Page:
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Only 8% Of The Population Has This Rare, Creative Personality Type — Do You?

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mbg Spirituality & Relationships Writer

By Sarah Regan

mbg Spirituality & Relationships Writer

Sarah Regan is a Spirituality & Relationships Writer, and a registered yoga instructor. She received her bachelor’s in broadcasting and mass communication from SUNY Oswego, and lives in Buffalo, New York.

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According to the Myers-Briggs Type Indicator (MBTI), each of us falls under one of 16 different personality types. And of all 16 personalities, there are few more energetic or enthusiastic in terms of expressing themselves than the ENFP type.

The ENFP personality type.

ENFP stands for extroverted, intuitive, feeling, and perceiving. This personality type makes up 8% of the world’s population, with more women than men (10% of women are ENFPs, versus 6% of men).

As Michael Segovia, a senior consultant at The Myers-Briggs Company, explains to mbg, ENFPs are known to be spontaneous, creative, personable, energetic, and future-focused. And John Hackston, head of thought leadership at the Myers-Briggs Company, adds that they’re also enthusiastic, caring, and people-centered.

These folks love to try or share new things, from ideas to experiences, but they can have some difficulty with follow through. And Segovia adds that they’re also likely to feel overwhelmed or have a sudden change in emotions if they’re forced to make a decision before they’re ready for it.

5 key traits:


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ENFPs have an unmistakable enthusiasm in their approach to things, from a new passion project to meeting new people. “They are enthusiastic instigators of projects, but may become bored, or excited by another new idea, and leave things unfinished,” Hackston tells mbg.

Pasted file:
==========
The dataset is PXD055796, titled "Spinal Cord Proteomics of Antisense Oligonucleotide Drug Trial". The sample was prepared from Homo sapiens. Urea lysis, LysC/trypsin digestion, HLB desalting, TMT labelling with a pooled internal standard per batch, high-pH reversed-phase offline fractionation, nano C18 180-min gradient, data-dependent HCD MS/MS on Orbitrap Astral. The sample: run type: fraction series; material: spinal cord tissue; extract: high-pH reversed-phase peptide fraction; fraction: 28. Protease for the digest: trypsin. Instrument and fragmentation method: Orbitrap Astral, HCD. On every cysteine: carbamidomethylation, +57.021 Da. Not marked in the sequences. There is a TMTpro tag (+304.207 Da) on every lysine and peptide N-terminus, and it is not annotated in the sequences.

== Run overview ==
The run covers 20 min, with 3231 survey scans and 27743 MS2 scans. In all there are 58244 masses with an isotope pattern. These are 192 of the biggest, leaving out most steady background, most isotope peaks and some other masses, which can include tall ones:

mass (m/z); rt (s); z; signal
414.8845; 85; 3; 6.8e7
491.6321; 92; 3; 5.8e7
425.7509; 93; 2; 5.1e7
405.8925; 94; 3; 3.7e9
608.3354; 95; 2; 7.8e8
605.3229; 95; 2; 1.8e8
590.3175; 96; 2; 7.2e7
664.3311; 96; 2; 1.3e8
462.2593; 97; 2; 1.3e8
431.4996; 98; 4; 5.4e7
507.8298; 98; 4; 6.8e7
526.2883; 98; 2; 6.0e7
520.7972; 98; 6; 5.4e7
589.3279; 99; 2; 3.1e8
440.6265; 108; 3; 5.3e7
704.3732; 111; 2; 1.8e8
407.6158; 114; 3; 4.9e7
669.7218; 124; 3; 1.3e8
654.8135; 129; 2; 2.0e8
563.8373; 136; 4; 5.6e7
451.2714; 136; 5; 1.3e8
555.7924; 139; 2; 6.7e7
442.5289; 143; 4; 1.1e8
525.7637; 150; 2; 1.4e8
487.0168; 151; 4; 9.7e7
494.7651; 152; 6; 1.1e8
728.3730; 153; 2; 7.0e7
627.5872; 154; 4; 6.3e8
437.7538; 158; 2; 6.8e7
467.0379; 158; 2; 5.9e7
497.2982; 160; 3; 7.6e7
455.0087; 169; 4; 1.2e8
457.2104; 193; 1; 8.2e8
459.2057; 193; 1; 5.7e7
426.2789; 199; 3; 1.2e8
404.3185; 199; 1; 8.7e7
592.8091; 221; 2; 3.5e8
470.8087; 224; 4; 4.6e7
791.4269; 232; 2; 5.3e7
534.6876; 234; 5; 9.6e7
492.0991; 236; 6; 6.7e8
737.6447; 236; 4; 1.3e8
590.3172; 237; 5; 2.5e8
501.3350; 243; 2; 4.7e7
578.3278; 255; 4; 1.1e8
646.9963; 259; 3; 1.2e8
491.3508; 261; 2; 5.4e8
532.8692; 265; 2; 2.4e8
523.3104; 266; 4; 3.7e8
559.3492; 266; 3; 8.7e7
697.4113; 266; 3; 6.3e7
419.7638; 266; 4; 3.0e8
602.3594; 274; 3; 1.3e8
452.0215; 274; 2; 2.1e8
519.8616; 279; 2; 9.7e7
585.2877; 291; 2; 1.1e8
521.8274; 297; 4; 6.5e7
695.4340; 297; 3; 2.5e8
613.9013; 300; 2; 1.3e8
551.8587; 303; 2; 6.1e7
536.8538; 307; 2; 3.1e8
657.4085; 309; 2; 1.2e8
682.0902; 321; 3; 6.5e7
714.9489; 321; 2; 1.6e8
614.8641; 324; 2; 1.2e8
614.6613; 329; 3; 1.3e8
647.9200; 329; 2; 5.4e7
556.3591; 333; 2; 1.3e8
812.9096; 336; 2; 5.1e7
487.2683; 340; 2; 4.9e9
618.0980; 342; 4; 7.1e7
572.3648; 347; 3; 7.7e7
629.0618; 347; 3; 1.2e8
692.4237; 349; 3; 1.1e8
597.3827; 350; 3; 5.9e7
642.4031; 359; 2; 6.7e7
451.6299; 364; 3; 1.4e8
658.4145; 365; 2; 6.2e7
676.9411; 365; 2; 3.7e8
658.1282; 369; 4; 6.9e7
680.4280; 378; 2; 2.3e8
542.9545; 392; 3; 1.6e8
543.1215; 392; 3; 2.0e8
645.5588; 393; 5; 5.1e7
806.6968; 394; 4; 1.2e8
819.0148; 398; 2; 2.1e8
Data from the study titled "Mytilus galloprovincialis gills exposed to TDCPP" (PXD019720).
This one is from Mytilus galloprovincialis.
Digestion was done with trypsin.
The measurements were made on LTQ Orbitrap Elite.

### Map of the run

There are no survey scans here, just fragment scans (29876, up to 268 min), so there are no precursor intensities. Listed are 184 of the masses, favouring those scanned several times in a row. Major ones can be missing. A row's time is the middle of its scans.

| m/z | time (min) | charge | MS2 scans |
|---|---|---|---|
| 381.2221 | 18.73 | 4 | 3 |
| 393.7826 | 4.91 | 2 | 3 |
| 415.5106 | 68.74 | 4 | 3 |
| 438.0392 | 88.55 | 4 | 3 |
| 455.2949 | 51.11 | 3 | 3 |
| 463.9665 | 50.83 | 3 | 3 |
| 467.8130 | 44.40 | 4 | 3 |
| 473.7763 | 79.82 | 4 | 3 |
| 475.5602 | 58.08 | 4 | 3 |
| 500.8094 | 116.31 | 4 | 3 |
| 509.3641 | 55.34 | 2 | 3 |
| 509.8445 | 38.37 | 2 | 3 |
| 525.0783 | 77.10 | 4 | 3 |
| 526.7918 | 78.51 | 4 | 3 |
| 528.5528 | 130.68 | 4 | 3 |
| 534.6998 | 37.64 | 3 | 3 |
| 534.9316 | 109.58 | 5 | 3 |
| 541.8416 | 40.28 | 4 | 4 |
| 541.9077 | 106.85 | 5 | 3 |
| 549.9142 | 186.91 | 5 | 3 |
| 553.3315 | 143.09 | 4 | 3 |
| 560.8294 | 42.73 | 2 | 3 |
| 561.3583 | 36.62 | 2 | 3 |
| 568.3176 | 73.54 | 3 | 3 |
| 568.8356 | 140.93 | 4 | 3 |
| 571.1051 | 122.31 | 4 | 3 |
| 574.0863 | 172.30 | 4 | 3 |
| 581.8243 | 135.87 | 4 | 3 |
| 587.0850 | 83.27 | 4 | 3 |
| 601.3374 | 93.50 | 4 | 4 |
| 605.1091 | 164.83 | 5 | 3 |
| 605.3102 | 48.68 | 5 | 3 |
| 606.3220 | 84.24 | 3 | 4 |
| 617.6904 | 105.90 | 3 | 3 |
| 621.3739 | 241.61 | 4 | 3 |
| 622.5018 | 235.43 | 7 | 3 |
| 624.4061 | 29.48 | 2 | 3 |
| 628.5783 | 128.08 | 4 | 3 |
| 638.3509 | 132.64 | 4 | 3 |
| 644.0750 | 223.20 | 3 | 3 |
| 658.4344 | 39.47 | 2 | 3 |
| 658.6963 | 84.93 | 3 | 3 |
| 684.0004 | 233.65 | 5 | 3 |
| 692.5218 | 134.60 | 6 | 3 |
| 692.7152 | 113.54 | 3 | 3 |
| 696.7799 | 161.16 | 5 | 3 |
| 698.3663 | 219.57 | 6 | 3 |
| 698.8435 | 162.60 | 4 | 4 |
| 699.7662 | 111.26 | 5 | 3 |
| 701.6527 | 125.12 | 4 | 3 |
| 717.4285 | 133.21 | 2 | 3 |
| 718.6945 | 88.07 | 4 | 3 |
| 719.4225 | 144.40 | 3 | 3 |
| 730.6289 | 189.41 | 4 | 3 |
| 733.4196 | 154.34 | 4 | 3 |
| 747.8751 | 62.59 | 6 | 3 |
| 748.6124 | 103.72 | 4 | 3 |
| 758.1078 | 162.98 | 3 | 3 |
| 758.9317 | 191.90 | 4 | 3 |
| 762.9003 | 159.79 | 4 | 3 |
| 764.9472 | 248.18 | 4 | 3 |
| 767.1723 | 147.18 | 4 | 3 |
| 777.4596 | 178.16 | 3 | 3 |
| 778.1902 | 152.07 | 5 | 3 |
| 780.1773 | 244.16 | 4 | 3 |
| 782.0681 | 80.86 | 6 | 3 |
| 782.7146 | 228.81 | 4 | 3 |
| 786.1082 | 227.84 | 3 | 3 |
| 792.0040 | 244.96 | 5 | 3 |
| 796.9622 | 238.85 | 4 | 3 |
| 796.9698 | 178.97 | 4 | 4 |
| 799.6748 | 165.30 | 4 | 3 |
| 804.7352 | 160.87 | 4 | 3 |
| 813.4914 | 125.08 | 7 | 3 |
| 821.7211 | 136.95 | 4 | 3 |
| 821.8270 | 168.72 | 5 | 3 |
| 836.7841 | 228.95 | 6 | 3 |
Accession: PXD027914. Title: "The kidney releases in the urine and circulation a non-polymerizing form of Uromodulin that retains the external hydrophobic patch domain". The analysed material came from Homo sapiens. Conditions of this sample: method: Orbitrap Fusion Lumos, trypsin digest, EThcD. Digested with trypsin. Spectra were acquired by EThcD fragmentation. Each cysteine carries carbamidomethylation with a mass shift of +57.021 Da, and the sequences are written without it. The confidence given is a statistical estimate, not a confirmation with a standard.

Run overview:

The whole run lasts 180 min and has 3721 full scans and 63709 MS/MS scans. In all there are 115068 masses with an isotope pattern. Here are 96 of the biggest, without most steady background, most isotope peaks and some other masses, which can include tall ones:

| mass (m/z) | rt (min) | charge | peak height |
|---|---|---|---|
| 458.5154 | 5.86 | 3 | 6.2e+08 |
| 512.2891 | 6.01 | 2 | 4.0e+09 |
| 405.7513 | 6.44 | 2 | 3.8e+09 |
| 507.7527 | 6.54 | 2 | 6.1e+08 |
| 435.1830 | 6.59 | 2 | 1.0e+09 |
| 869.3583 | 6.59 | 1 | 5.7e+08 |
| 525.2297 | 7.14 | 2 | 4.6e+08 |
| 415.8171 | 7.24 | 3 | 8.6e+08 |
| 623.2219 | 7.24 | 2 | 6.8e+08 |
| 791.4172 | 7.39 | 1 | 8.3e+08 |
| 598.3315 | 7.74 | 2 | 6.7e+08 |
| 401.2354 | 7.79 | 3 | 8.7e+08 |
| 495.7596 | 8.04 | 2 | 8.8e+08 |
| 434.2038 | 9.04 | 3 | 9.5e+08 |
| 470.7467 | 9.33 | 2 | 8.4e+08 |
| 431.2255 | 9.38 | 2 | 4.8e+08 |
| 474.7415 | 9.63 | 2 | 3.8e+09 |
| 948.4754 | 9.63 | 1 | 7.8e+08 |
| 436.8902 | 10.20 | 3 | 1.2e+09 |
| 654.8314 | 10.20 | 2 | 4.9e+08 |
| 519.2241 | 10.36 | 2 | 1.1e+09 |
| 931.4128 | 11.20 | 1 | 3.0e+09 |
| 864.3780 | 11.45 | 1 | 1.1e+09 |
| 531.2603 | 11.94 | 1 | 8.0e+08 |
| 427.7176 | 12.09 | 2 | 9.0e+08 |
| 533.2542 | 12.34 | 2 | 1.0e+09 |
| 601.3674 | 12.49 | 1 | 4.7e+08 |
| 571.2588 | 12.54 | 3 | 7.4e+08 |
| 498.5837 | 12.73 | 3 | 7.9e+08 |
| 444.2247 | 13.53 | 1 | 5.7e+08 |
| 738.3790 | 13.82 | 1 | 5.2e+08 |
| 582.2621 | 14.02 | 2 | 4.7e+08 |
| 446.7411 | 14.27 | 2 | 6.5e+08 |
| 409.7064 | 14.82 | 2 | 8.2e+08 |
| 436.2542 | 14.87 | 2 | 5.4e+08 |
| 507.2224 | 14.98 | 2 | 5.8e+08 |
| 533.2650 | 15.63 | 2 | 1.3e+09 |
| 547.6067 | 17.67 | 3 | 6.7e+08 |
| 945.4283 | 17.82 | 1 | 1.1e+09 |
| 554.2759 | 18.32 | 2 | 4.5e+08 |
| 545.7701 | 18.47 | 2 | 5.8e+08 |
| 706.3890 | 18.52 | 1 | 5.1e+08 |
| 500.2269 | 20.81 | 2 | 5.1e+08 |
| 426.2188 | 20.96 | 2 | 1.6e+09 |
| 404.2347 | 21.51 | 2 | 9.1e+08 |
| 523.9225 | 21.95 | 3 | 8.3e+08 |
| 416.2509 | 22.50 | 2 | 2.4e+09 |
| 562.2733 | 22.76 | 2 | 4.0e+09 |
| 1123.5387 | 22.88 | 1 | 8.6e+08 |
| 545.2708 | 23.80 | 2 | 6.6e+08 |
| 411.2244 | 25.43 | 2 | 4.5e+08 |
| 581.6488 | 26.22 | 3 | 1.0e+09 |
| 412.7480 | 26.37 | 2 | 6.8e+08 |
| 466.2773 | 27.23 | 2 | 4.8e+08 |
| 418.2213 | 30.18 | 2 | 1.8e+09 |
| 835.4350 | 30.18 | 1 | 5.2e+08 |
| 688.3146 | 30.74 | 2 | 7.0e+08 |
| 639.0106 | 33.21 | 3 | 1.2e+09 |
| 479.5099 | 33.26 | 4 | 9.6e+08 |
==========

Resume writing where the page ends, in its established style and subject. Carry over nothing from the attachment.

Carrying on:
This type also enjoys variety, spontaneity, and having a “go with the flow” attitude–hence the difficulty with staying on track. “They love sharing new ideas and possibilities with other people [and] looking for adventures and novel experiences,” Hackston explains.


Hackston notes that ENFPs are also creative thinkers, with a focus on the big picture. They can think abstractly and have a strong capacity to create, though they don’t always catch important details. “They may see new connections that others do not, helping them to be more aware of what is going on around them–however, they may occasionally see links that do not actually exist, seeing a hidden agenda where nothing of the sort is intended,” Hackston explains.


ENFPs have a charisma about them that makes them naturally inspiring and motivating to be around, according to both Hackston and Segovia. “People who have ENFP preferences are natural motivators, enjoy new challenges, and inspire others either in their professional setting or in their personal life,” Segovia says. They are also guided by a strong core of personal values, Hackston adds.


One last telltale trait of an ENFP is their ability to adapt and be flexible in a variety of scenarios, or with all kinds of different people. As Segovia explains, this type is often described as adaptable to change, “and they like to keep their options open.”

Common strengths:




Big-picture thinkers




Common weaknesses:

Easily overwhelmed

Can miss important details

Difficulty staying on task


Seeing connections that don’t exist

Seeking approval from others

ENFPs in relationships.

The way ENFPs behave in relationships is reflective of their spontaneous and flexible personality. As Segovia explains, they like to meet new people, hear different points of views, and consider their options before settling down with someone long-term.